U.S. Customs and Border Protection might not be the ideal tenant for prominent street-level space in the center of touristy Friday Harbor, as critics contend.
But their bid to undo the agency’s new office lease is misguided and highly unlikely to succeed. This horse has left the barn, folks.
The 10-year deal was signed more than four months ago. The federal General Services Administration, which negotiated for the customs agency, says it’s a binding contract.
Opponents say the 5,000-square-foot space should be occupied by a more visitor-friendly business — but landlord Gordy Petersen had been searching for one willing to pay market rents for several years and found no takers.
- Seattle’s vanishing black community
- Bellevue School District seeks to fire football coach Goncharoff over scandal
- Boeing tankers will be delivered to Air Force late — and incomplete
- Paul Allen ends KEXP’s yearslong fundraising drive with $500,000 donation
- A six-pack of observations from Seahawks' OTAs: Justin Britt, Alex Collins, Tharold Simon and more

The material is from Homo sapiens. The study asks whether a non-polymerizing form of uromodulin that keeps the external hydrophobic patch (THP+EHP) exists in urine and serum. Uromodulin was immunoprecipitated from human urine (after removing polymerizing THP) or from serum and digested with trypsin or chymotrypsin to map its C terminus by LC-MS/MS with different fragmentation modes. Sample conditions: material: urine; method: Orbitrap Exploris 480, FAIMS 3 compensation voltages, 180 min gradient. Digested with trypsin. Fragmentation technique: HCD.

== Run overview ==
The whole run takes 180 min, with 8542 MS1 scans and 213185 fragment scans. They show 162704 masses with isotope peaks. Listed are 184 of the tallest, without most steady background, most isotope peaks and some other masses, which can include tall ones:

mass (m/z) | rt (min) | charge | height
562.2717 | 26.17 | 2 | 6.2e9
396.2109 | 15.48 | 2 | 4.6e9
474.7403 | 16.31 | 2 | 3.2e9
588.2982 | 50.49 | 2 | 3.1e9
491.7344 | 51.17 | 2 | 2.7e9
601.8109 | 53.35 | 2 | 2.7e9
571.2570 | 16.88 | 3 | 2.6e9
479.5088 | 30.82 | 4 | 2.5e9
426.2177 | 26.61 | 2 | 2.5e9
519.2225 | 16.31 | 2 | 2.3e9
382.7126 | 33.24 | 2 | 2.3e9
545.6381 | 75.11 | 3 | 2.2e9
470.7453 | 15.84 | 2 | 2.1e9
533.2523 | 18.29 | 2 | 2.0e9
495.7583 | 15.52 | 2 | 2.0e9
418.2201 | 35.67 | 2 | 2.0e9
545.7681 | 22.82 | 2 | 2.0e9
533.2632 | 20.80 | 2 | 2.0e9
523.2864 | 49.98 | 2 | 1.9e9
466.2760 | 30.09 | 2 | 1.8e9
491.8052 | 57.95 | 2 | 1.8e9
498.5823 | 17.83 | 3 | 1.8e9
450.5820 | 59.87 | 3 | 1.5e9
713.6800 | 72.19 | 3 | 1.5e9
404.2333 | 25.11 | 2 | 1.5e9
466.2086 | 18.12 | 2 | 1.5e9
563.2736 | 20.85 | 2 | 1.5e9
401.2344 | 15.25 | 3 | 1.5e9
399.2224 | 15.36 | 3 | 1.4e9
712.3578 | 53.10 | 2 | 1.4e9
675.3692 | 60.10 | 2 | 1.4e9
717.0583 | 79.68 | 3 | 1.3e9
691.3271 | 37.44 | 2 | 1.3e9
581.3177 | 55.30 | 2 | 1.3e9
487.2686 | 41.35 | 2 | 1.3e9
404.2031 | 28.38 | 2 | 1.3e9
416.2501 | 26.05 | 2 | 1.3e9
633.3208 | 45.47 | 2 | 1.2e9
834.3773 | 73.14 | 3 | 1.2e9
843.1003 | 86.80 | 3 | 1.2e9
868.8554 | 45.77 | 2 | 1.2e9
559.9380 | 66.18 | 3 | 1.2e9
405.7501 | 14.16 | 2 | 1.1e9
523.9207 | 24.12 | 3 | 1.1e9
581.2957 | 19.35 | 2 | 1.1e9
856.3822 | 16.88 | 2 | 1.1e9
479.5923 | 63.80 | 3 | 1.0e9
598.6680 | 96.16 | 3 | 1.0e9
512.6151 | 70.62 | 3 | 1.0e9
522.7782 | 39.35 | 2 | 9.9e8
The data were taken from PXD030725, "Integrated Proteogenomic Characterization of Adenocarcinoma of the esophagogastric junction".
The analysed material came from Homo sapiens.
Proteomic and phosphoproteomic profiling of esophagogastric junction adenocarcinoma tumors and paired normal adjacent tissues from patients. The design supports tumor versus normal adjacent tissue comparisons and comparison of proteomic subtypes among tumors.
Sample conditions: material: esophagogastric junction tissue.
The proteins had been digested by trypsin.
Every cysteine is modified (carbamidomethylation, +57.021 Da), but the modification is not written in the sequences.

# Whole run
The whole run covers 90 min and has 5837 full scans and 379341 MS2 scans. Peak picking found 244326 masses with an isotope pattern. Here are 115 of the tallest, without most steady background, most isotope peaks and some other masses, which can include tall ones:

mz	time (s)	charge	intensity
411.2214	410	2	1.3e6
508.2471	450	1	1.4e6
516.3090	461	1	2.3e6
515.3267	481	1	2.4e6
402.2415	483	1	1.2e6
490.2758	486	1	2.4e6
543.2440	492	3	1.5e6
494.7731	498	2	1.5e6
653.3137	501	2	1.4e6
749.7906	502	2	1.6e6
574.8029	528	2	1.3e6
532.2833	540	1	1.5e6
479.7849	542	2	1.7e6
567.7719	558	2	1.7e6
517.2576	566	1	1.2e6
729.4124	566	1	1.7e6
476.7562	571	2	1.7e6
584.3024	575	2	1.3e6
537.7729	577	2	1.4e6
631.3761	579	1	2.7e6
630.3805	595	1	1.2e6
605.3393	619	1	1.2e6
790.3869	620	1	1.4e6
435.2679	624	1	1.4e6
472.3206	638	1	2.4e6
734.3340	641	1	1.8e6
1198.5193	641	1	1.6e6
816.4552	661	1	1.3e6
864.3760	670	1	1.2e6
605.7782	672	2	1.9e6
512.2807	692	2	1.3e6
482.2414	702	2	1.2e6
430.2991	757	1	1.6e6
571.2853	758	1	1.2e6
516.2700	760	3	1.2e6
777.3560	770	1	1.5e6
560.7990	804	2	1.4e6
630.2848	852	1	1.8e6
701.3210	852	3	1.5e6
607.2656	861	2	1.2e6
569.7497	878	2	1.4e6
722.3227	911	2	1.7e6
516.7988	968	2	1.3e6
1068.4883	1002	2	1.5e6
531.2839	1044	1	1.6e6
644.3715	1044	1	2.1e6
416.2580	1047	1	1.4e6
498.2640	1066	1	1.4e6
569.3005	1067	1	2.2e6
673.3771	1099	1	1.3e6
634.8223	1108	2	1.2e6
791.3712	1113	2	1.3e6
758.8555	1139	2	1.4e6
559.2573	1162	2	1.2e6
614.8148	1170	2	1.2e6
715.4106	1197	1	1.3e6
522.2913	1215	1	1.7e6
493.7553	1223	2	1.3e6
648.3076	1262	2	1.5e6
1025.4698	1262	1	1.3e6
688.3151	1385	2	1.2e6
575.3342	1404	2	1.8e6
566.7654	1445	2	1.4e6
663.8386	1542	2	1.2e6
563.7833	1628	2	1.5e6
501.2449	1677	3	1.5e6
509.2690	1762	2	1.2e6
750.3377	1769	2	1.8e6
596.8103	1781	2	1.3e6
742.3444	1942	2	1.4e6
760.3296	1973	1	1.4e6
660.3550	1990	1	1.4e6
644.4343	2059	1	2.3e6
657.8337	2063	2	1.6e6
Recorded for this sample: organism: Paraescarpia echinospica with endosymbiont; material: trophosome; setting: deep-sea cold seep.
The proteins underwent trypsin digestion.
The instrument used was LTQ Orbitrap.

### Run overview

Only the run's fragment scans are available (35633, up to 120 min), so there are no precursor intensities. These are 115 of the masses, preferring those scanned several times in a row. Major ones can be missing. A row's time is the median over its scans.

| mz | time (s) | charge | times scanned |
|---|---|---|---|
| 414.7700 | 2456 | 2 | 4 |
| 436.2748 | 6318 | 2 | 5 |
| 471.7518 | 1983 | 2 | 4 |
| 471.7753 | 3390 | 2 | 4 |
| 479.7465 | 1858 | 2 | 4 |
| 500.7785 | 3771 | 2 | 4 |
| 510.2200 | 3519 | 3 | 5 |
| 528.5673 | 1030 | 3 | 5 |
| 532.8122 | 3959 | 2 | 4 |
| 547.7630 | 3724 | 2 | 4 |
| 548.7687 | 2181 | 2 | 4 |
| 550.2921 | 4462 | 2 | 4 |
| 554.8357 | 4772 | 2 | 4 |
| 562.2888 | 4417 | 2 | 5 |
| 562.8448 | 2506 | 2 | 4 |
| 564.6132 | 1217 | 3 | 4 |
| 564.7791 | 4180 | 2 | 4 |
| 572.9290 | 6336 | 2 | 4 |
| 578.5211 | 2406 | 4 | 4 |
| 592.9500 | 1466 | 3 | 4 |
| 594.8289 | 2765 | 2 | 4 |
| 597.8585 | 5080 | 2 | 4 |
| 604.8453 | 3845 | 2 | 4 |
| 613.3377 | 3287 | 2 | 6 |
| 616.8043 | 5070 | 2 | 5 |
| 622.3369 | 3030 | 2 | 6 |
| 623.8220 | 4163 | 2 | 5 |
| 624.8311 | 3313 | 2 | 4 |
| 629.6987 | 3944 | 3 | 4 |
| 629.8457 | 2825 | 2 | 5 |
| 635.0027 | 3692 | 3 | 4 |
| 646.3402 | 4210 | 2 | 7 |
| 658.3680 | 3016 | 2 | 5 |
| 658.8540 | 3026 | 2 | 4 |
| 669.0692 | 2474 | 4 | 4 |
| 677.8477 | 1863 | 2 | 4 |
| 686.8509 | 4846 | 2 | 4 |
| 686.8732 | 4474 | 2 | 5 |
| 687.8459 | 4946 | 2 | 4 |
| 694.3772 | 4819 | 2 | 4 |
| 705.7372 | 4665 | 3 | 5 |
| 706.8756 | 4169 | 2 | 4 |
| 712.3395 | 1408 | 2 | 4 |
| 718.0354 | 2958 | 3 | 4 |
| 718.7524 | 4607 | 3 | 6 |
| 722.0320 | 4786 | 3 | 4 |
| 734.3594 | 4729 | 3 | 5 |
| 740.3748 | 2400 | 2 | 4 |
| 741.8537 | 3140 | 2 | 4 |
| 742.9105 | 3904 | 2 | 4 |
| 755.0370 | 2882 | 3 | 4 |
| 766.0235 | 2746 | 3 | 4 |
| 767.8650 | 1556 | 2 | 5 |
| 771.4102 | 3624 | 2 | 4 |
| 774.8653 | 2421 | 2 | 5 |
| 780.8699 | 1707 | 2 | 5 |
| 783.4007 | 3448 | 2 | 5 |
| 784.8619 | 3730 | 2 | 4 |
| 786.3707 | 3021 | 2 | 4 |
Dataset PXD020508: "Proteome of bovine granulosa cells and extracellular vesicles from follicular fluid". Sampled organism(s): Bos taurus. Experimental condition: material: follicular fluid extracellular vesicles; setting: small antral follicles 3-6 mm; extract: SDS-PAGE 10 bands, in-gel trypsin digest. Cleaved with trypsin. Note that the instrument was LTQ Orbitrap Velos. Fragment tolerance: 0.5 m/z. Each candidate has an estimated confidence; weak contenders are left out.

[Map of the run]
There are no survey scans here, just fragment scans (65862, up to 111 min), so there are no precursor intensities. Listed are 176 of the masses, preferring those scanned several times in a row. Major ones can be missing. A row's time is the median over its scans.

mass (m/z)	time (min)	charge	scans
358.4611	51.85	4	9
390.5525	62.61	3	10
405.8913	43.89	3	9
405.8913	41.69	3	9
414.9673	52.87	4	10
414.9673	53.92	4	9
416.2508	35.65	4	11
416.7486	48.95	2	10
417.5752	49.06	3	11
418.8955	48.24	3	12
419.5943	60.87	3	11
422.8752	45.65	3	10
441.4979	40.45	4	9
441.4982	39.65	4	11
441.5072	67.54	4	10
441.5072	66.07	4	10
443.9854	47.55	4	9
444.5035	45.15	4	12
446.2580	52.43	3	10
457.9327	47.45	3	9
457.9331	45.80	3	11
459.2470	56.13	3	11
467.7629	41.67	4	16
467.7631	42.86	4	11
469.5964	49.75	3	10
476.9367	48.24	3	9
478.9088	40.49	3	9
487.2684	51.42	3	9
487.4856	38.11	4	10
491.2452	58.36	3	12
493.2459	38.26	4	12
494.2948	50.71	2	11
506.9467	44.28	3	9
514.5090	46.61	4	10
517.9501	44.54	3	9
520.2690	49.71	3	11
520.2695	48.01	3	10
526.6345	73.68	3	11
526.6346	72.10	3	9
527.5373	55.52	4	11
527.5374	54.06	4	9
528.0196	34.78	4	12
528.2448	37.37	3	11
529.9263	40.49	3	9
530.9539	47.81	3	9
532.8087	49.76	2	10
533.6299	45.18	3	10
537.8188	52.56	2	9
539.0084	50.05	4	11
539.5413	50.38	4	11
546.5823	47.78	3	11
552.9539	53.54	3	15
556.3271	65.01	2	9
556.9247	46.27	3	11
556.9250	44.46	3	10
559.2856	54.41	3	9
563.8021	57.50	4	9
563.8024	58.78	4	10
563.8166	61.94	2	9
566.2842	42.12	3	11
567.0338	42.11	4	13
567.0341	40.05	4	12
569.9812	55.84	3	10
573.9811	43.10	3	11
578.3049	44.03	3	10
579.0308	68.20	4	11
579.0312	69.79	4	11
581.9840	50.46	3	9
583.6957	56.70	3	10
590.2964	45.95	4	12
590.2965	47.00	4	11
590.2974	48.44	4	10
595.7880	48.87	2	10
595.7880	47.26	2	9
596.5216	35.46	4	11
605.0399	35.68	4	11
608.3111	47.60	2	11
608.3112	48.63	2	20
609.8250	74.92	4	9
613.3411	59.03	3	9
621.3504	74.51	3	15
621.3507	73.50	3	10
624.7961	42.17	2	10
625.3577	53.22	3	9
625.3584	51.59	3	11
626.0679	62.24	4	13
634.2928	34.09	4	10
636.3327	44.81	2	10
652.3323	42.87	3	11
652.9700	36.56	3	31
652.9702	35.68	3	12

Most Read Stories
Friday Harbor town officials have chosen, wisely, to stay out of this fight, other than to note that the lease complies with zoning rules. “The [t]own does not, and cannot, substitute its judgment for that of the property owner,” Mayor Carrie Lacher said in November.
U.S. Rep. Rick Larsen, D-Everett, whose district includes the San Juans, has asked the federal agencies to look into designing the office to fit in with the rest of downtown. And, according to local press reports, the customs agency intends to make at least the lobby a tourist-friendly space, with maps, guides and a receptionist who can answer visitors’ questions.
Foes of the lease should accept reality and work with the agency, not fight it.
Editorial board members are editorial page editor Kate Riley, Frank A. Blethen, Ryan Blethen, Sharon Pian Chan, Lance Dickie, Jonathan Martin, Thanh Tan, Lynne K. Varner, William K. Blethen (emeritus) and Robert C. Blethen (emeritus).